Nancy: What you mean "if" I read it? I have read all of your books. Didn't you get my e-mail where I stated I was waiting impatiently for your next book?
Syd: (laughing) I did, I did. I didn't mean you. I meant the readers in general, when they picked it up and read it, they will be able to tell it's one of my first books.
Nancy: You can definitely see the improvement in your writing in each novel.
Syd: I worked hard at that. There were a lot of comments about the editing and looking back, they were bad. (The books, not the comments.) I have tried to pick up a little bit more along the way and have actually gotten some outside help.
Nancy: You actually almost have to go outside for help. There is nothing wrong with getting a friend to help for their opinion, but are your friends willing to be honest and say ‘that really sucks’ if it does. That's a hard thing to say to someone that you know and like. It's easier to get someone you aren't friends with to give you an honest opinion.
Nancy: Okay, so you've been writing for four years and you have five books?
Syd: Yes, five books published.
Nancy: Wow, that's kind of a lot of writing in such a short period.
Syd: It really is, but the first three were rolling around in my head. I get very focused on certain things and once I started, I couldn't put it down. You'll see the first three came out fast, and I don't think the first three are as good, technically good I mean, as a later ones. So, yeah, it was quick, but I slowed down after that, because I realize there was a lot more to writing than just getting the story out.
Nancy: You know, for new a writer, that's a hard realization to make. So it's good that you made it so soon.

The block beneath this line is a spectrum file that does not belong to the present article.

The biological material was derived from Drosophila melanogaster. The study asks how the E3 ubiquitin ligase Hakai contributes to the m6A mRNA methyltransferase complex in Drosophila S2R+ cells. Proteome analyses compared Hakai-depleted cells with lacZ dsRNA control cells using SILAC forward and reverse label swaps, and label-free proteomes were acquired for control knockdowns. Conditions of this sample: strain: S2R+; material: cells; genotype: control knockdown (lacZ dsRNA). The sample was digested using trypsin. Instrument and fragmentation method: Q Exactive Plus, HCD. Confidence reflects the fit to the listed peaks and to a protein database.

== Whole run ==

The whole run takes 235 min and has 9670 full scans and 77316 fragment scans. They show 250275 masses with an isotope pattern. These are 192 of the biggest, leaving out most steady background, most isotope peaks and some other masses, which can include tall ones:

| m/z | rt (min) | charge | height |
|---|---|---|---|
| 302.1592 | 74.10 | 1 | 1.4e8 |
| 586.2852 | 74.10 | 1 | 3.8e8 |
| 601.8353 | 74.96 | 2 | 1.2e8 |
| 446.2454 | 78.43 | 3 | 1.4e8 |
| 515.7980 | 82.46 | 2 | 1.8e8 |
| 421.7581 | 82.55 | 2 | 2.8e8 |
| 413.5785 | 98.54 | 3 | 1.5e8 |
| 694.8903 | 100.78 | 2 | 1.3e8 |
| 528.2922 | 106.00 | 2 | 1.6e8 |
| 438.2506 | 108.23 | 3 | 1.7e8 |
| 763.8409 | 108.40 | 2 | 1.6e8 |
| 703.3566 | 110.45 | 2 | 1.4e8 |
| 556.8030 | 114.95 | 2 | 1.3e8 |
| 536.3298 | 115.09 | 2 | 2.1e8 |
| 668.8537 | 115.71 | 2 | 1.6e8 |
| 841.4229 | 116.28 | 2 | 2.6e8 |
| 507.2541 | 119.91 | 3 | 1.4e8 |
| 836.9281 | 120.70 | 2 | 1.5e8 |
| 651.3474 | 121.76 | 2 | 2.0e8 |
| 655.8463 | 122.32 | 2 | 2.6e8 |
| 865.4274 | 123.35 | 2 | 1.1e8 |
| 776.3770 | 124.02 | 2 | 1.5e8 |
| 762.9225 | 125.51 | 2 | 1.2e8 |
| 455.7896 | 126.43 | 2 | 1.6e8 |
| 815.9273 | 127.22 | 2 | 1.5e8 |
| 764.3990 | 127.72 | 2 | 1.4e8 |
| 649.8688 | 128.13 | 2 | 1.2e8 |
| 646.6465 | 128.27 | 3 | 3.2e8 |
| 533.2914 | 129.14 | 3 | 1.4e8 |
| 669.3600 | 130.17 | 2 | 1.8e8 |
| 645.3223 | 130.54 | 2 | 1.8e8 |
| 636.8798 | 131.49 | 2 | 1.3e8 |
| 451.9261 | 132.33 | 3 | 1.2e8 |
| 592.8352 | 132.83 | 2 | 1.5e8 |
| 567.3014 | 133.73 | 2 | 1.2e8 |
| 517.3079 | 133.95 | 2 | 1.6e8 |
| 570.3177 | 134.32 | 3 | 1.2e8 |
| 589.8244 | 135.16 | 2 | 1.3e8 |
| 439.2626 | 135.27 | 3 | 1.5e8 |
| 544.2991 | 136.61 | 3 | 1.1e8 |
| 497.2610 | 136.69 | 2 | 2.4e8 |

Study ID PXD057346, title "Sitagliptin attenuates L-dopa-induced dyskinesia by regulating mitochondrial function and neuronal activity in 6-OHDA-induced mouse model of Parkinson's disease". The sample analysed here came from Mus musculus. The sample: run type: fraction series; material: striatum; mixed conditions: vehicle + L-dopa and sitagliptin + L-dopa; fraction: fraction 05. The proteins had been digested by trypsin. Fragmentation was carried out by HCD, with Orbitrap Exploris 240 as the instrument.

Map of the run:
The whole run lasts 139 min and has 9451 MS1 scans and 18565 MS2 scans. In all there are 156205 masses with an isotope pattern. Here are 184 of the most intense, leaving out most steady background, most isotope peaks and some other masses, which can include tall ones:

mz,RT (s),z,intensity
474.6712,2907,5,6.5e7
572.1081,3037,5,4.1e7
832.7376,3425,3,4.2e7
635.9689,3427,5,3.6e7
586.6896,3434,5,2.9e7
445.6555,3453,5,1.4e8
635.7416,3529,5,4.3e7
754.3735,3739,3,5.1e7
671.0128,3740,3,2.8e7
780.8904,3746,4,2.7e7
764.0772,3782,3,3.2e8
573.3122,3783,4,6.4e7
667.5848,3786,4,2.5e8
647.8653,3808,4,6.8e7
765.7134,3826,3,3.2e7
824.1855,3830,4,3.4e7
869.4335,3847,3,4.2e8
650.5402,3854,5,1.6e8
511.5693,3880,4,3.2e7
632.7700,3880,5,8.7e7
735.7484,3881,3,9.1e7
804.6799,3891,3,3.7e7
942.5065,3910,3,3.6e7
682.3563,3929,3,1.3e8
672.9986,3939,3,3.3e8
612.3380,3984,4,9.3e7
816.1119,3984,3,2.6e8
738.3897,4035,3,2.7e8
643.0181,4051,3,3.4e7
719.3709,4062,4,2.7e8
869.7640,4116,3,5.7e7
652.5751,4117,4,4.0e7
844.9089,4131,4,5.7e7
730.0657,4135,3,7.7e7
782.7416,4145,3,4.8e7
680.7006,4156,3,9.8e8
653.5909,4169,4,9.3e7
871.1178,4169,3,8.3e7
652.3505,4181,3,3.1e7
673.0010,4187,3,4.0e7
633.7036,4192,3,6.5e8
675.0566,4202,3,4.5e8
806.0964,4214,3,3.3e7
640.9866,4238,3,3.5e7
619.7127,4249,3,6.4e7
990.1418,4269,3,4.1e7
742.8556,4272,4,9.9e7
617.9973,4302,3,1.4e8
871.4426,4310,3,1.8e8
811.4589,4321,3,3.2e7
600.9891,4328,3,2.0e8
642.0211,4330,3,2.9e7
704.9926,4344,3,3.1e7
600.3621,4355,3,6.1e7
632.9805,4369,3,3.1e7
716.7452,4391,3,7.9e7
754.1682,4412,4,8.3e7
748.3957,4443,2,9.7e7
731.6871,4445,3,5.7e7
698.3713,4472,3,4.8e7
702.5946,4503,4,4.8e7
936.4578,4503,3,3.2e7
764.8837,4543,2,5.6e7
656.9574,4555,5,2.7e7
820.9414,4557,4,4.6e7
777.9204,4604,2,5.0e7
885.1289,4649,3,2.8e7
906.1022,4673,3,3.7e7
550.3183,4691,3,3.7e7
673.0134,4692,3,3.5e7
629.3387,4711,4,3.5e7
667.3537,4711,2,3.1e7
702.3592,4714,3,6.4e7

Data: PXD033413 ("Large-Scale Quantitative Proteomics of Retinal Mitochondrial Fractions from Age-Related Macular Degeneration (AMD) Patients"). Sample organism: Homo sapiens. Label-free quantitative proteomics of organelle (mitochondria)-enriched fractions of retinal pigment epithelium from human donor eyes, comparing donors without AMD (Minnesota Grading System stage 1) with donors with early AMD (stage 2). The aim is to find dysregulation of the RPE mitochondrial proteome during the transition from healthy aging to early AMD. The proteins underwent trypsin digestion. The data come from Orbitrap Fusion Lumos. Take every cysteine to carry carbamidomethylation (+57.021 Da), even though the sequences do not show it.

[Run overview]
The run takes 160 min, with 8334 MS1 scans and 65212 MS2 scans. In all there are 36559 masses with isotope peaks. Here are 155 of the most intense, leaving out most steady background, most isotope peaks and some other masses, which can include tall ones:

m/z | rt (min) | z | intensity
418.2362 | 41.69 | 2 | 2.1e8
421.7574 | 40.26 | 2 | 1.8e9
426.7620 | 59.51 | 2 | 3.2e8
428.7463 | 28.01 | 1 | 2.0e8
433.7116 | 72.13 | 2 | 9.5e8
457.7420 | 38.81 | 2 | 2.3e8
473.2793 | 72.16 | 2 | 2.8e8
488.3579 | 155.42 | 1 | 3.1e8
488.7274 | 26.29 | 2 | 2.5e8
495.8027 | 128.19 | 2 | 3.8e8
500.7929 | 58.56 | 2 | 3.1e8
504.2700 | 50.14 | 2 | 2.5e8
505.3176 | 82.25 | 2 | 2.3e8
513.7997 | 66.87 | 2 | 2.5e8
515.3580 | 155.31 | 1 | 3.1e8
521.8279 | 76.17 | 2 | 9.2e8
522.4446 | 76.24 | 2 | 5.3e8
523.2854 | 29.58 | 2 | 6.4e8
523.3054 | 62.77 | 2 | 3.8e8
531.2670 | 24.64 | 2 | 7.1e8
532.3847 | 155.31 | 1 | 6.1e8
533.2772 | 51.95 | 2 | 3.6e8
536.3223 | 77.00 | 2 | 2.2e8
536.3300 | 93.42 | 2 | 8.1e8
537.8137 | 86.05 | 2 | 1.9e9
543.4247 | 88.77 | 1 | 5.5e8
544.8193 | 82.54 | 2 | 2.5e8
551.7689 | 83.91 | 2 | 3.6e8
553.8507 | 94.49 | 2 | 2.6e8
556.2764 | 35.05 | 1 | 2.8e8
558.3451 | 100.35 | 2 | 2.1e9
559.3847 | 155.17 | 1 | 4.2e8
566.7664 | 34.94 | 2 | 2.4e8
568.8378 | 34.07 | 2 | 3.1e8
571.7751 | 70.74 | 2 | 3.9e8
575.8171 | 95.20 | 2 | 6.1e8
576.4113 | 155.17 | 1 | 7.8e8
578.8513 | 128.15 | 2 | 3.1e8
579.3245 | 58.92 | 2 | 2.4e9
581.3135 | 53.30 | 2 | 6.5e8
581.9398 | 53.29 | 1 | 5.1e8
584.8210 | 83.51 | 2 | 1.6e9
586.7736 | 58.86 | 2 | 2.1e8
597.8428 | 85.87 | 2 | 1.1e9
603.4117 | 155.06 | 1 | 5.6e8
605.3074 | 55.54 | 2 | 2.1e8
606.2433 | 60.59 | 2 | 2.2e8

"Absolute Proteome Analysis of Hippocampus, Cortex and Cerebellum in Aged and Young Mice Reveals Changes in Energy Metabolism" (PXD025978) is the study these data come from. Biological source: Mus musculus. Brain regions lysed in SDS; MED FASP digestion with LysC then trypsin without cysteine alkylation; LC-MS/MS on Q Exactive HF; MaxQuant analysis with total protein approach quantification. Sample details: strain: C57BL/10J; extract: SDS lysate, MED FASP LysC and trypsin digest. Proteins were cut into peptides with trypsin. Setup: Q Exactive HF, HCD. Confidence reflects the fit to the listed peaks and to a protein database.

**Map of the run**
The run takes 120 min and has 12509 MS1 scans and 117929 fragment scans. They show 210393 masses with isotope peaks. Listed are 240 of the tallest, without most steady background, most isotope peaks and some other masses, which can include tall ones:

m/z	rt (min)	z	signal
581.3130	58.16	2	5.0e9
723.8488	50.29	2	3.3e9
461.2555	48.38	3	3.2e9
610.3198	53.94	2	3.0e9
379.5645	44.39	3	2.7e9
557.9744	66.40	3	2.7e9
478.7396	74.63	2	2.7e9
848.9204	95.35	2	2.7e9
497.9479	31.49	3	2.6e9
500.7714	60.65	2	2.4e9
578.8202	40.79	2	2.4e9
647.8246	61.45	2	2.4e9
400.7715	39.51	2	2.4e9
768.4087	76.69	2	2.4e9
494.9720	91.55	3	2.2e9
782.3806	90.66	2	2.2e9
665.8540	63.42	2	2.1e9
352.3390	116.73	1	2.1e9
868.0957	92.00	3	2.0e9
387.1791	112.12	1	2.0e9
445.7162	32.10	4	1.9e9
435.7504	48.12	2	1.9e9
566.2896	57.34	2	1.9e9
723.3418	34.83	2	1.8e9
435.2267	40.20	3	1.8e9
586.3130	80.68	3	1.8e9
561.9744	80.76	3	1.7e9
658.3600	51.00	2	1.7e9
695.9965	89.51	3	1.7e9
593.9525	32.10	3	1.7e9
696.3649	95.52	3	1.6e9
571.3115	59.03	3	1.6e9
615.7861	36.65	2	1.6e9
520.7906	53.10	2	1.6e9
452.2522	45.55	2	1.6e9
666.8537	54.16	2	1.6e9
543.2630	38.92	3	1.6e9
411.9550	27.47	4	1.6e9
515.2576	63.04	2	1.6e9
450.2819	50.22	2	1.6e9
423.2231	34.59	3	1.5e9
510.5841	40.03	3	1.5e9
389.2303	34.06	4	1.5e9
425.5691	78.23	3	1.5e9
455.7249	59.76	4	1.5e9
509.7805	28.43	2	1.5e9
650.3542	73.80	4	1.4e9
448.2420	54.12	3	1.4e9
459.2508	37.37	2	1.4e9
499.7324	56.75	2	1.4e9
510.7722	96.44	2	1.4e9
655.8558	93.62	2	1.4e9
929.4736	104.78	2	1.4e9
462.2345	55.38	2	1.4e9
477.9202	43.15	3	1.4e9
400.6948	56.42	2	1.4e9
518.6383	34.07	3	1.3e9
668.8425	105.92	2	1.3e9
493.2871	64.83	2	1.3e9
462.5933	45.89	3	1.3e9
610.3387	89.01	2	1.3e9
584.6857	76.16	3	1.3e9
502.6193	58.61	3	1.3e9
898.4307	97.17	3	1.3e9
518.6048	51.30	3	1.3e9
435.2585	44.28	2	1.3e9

Syd: It took me a while, but…
Nancy: At least all of your stories were enjoyable. I seldom don't finish a book, but in the last year, there have been a couple that I have tried three or four different times and I just couldn't do it. With your books, I never wanted to set them aside and start on something else. The editing might not have been perfect, but with a good story you can overlook a few mistakes.
Nancy: I know we talked about the book you read when you were seven, what actually inspired you the most right?
Syd: I think that I've always just had this urge. It wasn't a person or thing that happened, I always had this idea in my head that I was going to be this famous author and I was going to change the landscape of my current time with some book that I wrote. Which is ambition beyond what I can even imagine at this particular time. But I was like eight years old and at eight years of age, they teach you that ‘you can do anything. So it was just a dream that I've had from very early on.
Nancy: That's cool.
Syd: I love to read and the enjoyment I got from reading I wanted to give to other people.
Nancy: You know, sometimes I can be quite smart ass, and sometimes, my mouth is in gear before my brain is fully engaged, but…
Syd: No, I would've never guessed that. (Laughing)